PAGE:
Indigenous People's Day 2020: Reclaiming the Past: Why Setting the Record Straight on Indigenous History and Colonialism is Necessary Today

A panel discussion about the problematic origins of the Doctrine of Discovery, the history of Columbus Day’s place in the U.S. political culture, and the growing global movement to change the narrative on how we got where we are today.  

Introduced by Mario A. Murillo, professor, Vice Dean, The Lawrence Herbert School of Communication

Moderated by Rebecca LoPresti, Senior, majoring in History, Student Fellow, Center for Civic Engagement.

Steve Newcomb (Shawnee/Lenape), indigenous law research coordinator at the Sycuan education department of the Sycuan Band of the Kumeyaay Nation in San Diego County, Author of Pagans in the Promised Land: Decoding the Doctrine of Discovery
Elias Jade Not Afraid (Apsaalooké, Crow nation), traditional beadwork artist, Whitecone, Arizona.
Joseph Pierce, (Cherokee Nation), professor of Hispanic studies at Stony Brook University, author of Argentine Intimacies. Queer Kinship in an Age of Splendor, 1890-1910 (SUNY Press, 2019); he is currently working on a project on Resistance.  

Speaker biographies:

Steven Newcomb is a Shawnee-Lenape scholar and author. He has been studying and writing about U.S. federal Indian law and policy since the early 1980s, particularly the application of international law to Original Nations and Peoples. Mr. Newcomb is the Director of the Indigenous Law Institute, which he co-founded with Birgil Kills Straight (1940-2019), who was a Traditional Headman, Elder, and ceremonial leader of the Oglala Lakota Nation. Together they launched a global campaign challenging imperial Vatican documents from the fifteenth century. Those documents resulted in patterns of domination and dehumanization for Original Nations and Peoples of Mother Earth, and thereby deprived the planet of life-ways, sustainable ecosystems, and Sacred Teachings.


Elias Jade Not Afraid (he/him) is 30 years old and a member of the Apsaalooké nation (Crow nation). He was born and raised on the Crow Indian reservation in Montana and taught himself to bead at the age of 12. He uses antique/vintage glass cut beads on smoked deer hide to create works of art from both sustainable and recycled materials. He has received multiple ribbons for his work at art markets. He has his work featured in the permanent collections of the Smithsonian, the Field museum and the Minneapolis institute of Art. He has also been in multiple publications including Vogue magazine. His main goal is to teach others about the materials that he uses as well as the history of anything related to Native American beadwork, including antique glass beads, various materials, and techniques. He posts tutorials about how to do beadwork and answers any questions other beaders might have.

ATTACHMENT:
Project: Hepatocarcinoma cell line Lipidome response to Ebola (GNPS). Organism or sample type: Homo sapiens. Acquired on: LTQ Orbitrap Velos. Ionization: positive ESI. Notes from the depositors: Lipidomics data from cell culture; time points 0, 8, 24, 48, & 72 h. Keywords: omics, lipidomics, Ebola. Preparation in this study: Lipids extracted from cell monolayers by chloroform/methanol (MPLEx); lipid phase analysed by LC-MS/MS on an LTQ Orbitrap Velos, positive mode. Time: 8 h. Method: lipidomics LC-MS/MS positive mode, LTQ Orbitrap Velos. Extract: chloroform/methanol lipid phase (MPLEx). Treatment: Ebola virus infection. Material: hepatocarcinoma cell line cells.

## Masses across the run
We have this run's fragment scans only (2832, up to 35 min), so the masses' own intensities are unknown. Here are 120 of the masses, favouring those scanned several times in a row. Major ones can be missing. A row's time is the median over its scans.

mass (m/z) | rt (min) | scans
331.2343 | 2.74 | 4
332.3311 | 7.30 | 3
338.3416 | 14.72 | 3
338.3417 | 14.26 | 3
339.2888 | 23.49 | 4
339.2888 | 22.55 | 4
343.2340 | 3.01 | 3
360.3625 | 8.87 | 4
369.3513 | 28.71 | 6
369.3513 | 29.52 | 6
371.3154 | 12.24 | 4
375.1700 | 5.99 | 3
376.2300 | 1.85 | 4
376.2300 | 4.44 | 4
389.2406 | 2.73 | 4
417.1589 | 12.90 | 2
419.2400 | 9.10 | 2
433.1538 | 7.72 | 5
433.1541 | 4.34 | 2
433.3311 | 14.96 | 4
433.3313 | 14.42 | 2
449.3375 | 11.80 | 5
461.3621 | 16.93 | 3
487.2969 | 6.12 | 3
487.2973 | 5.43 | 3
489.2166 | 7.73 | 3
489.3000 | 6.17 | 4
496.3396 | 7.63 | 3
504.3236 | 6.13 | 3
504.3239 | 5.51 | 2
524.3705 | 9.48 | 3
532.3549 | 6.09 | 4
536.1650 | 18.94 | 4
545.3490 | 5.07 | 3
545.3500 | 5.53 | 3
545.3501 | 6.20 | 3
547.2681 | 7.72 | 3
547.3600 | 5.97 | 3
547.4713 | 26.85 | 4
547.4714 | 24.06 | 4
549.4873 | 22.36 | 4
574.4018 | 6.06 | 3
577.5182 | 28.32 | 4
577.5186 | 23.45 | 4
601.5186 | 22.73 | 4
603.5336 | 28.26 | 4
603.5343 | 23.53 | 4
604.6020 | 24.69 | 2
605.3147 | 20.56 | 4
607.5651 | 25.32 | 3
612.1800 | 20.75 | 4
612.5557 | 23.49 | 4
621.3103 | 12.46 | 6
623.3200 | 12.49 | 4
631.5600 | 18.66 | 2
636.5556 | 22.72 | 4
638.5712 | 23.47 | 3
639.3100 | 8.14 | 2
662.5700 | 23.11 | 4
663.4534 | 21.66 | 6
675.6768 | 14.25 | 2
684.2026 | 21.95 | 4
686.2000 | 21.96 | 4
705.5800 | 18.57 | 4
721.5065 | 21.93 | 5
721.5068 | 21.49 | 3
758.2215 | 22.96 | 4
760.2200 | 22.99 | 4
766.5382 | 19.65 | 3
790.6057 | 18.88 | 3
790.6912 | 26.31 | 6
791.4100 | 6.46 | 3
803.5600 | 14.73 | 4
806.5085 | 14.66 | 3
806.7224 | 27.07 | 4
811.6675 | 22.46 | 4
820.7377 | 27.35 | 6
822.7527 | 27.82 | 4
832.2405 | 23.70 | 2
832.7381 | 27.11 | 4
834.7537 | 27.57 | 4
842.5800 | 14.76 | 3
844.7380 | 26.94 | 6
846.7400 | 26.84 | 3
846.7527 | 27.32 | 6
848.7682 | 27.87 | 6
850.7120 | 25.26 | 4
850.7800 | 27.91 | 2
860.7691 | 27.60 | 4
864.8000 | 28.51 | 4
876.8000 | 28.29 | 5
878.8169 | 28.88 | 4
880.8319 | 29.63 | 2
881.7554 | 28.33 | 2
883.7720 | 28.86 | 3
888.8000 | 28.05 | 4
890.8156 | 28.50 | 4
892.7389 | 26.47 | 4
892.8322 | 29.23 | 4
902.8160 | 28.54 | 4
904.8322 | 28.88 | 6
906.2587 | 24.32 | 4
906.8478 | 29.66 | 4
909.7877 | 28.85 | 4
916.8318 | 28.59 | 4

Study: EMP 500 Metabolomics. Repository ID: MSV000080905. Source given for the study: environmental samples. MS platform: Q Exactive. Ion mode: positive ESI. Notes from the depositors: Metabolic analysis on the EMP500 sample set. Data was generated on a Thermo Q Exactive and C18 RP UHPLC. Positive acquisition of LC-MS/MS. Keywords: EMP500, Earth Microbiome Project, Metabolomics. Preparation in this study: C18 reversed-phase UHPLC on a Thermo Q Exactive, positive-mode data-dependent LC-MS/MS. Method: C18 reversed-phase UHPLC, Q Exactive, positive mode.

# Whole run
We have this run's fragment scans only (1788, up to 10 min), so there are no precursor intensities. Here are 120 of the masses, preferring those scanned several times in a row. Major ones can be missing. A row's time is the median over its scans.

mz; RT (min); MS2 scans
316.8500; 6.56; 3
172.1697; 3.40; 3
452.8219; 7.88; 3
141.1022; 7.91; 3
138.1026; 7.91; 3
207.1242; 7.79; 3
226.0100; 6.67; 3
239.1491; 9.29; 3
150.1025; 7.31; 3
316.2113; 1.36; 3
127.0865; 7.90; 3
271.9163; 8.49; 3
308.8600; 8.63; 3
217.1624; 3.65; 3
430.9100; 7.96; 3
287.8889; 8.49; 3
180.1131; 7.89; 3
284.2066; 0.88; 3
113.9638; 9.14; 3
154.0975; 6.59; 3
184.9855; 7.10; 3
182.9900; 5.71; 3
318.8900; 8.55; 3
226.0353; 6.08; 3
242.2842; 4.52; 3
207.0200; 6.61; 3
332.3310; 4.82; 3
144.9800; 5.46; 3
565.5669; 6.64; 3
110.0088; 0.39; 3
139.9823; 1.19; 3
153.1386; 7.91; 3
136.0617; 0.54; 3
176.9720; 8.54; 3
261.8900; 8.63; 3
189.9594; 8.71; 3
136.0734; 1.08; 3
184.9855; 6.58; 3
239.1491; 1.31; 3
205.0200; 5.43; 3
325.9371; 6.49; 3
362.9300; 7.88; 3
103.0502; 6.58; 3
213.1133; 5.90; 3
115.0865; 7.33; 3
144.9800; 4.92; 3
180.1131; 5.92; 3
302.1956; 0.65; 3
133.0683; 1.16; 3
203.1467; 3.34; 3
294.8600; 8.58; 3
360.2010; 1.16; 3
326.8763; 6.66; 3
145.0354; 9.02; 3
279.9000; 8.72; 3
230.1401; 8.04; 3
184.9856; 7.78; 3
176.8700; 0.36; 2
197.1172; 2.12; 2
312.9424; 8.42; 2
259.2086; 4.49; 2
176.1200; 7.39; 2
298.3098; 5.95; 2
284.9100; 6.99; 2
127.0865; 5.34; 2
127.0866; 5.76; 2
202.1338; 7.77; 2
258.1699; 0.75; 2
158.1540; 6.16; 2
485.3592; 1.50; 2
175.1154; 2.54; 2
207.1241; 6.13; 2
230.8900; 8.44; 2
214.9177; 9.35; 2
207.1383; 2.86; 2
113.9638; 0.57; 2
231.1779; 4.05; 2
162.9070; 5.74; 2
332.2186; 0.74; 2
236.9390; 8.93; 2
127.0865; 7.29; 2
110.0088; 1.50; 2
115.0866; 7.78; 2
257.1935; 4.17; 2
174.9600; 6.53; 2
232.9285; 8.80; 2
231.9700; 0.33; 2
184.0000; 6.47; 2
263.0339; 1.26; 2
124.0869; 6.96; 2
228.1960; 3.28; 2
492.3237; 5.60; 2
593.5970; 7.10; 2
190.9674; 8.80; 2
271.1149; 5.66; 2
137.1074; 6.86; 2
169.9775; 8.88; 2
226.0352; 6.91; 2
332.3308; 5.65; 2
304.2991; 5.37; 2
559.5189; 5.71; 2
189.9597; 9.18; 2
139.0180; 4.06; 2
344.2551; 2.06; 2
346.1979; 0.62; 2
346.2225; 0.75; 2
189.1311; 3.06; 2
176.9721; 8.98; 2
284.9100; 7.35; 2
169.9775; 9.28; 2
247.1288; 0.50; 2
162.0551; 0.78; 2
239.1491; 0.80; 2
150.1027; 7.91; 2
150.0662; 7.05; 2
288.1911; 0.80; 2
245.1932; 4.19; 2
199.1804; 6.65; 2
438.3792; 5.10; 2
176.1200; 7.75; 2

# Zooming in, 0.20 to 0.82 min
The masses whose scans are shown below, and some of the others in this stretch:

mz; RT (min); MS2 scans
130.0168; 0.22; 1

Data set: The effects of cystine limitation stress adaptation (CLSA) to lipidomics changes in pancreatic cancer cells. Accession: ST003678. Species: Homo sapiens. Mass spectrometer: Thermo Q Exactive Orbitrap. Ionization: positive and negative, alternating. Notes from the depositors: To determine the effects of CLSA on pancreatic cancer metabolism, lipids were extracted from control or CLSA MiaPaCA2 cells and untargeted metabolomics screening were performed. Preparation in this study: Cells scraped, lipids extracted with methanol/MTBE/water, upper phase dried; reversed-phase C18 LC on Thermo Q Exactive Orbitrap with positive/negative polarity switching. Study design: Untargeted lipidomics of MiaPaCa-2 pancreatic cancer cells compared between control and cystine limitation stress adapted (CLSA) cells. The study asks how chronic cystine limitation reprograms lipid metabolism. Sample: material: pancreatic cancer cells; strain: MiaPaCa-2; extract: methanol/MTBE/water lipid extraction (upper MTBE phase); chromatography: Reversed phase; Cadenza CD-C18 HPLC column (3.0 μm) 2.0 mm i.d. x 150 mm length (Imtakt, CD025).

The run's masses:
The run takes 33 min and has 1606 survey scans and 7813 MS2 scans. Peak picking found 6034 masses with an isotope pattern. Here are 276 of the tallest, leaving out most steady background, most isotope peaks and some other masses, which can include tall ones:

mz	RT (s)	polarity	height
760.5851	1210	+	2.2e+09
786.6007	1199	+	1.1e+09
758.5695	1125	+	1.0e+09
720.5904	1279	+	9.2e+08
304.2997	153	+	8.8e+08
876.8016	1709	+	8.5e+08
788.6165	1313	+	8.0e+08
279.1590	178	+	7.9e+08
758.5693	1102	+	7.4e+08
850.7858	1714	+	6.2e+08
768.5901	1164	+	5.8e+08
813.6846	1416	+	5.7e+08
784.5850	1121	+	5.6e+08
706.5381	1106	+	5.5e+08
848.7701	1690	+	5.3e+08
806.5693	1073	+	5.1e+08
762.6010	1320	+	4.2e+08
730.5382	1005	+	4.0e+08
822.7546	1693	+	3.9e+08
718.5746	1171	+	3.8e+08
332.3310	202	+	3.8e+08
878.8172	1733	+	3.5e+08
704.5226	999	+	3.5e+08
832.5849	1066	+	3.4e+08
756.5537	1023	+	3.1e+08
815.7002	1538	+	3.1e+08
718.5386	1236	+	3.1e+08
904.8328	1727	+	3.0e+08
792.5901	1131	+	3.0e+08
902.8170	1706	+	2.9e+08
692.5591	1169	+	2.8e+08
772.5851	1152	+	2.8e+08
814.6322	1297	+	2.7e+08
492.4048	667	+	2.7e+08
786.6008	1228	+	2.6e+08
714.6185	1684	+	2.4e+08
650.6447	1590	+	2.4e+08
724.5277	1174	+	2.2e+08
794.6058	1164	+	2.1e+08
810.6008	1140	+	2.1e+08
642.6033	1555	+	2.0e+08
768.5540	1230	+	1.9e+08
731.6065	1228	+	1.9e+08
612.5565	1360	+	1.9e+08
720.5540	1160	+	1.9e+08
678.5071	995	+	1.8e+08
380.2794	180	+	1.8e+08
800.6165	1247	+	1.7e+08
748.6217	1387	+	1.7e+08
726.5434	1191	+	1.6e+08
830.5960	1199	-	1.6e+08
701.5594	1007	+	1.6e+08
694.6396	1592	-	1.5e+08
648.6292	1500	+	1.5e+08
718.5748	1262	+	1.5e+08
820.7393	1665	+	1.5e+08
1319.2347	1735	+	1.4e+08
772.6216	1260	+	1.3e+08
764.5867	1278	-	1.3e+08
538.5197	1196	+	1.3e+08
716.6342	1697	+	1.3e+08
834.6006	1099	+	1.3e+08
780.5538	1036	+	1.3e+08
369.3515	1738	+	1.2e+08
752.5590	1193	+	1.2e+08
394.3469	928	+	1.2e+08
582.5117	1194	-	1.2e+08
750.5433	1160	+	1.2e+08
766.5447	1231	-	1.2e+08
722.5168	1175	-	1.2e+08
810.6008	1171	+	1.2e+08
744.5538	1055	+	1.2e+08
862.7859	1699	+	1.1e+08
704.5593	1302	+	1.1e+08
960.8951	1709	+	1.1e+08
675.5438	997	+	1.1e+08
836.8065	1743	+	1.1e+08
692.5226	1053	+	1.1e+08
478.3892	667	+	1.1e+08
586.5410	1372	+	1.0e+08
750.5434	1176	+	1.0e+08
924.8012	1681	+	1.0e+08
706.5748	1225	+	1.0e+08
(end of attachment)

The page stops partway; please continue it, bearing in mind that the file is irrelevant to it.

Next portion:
Joseph M. Pierce is Associate Professor in the Department of Hispanic Languages and Literature at Stony Brook University. His research focuses on the intersections of kinship, gender, sexuality, and race in Latin America, 19th century literature and culture, queer studies, Indigenous studies, and hemispheric approaches to citizenship and belonging. He is the author of Argentine Intimacies: Queer Kinship in an Age of Splendor, 1890-1910 (SUNY Press, 2019) and co-editor of Políticas del amor: Derechos sexuales y escrituras disidentes en el Cono Sur (Cuarto Propio, 2018) as well as the forthcoming special issue of GLQ, “Queer/Cuir Américas: Translation, Decoloniality, and the Incommensurable.” His work has been published recently in Taller de LetrasRevista Hispánica ModernaCritical Ethnic Studies, and has also been featured in Indian Country Today. He is a citizen of the Cherokee Nation.


Indigenous People’s Day 2020: Join students, faculty and the community for an all-day exploration of the global indigenous movement and its centuries-long struggle for the defense of territory, culture, and the environment within the context of the many crises facing the planet.

This annual event is co-sponsored by the Center for Civic EngagementCenter for “Race,” Culture and Social JusticeHofstra University Honors CollegeLatin American and Caribbean StudiesOffice of Intercultural, Engagement and Inclusion, and the Hofstra Cultural Center.

Date: Monday, October 12, 2020

Panels include:

11:15-12:40 p.m.: Reclaiming the Past: Why Setting the Record Straight on Indigenous History and Colonialism is Necessary Today

12:50-2:30 p.m.: Confronting the Present: In Defense of Indigenous Territory Against Predatory Extraction

2:55-4:20 p.m.: Shaping the Future: On Why Decolonizing Cultural, Political and Social Spaces is a Must for a Sustainable World

Related Event:

Wednesday, October 14 @ 6:30 p.m.   “Never Forget” Talk Back: Dawnland

Advance registration is required; registrants will be sent a link prior to the event.

RSVP for Reclaiming the Past: Why Setting the Record Straight on Indigenous History and Colonialism is Necessary Today

Monday, October 12, 2020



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Hofstra University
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Hofstra Cultural Center

Phone: 516-463-5669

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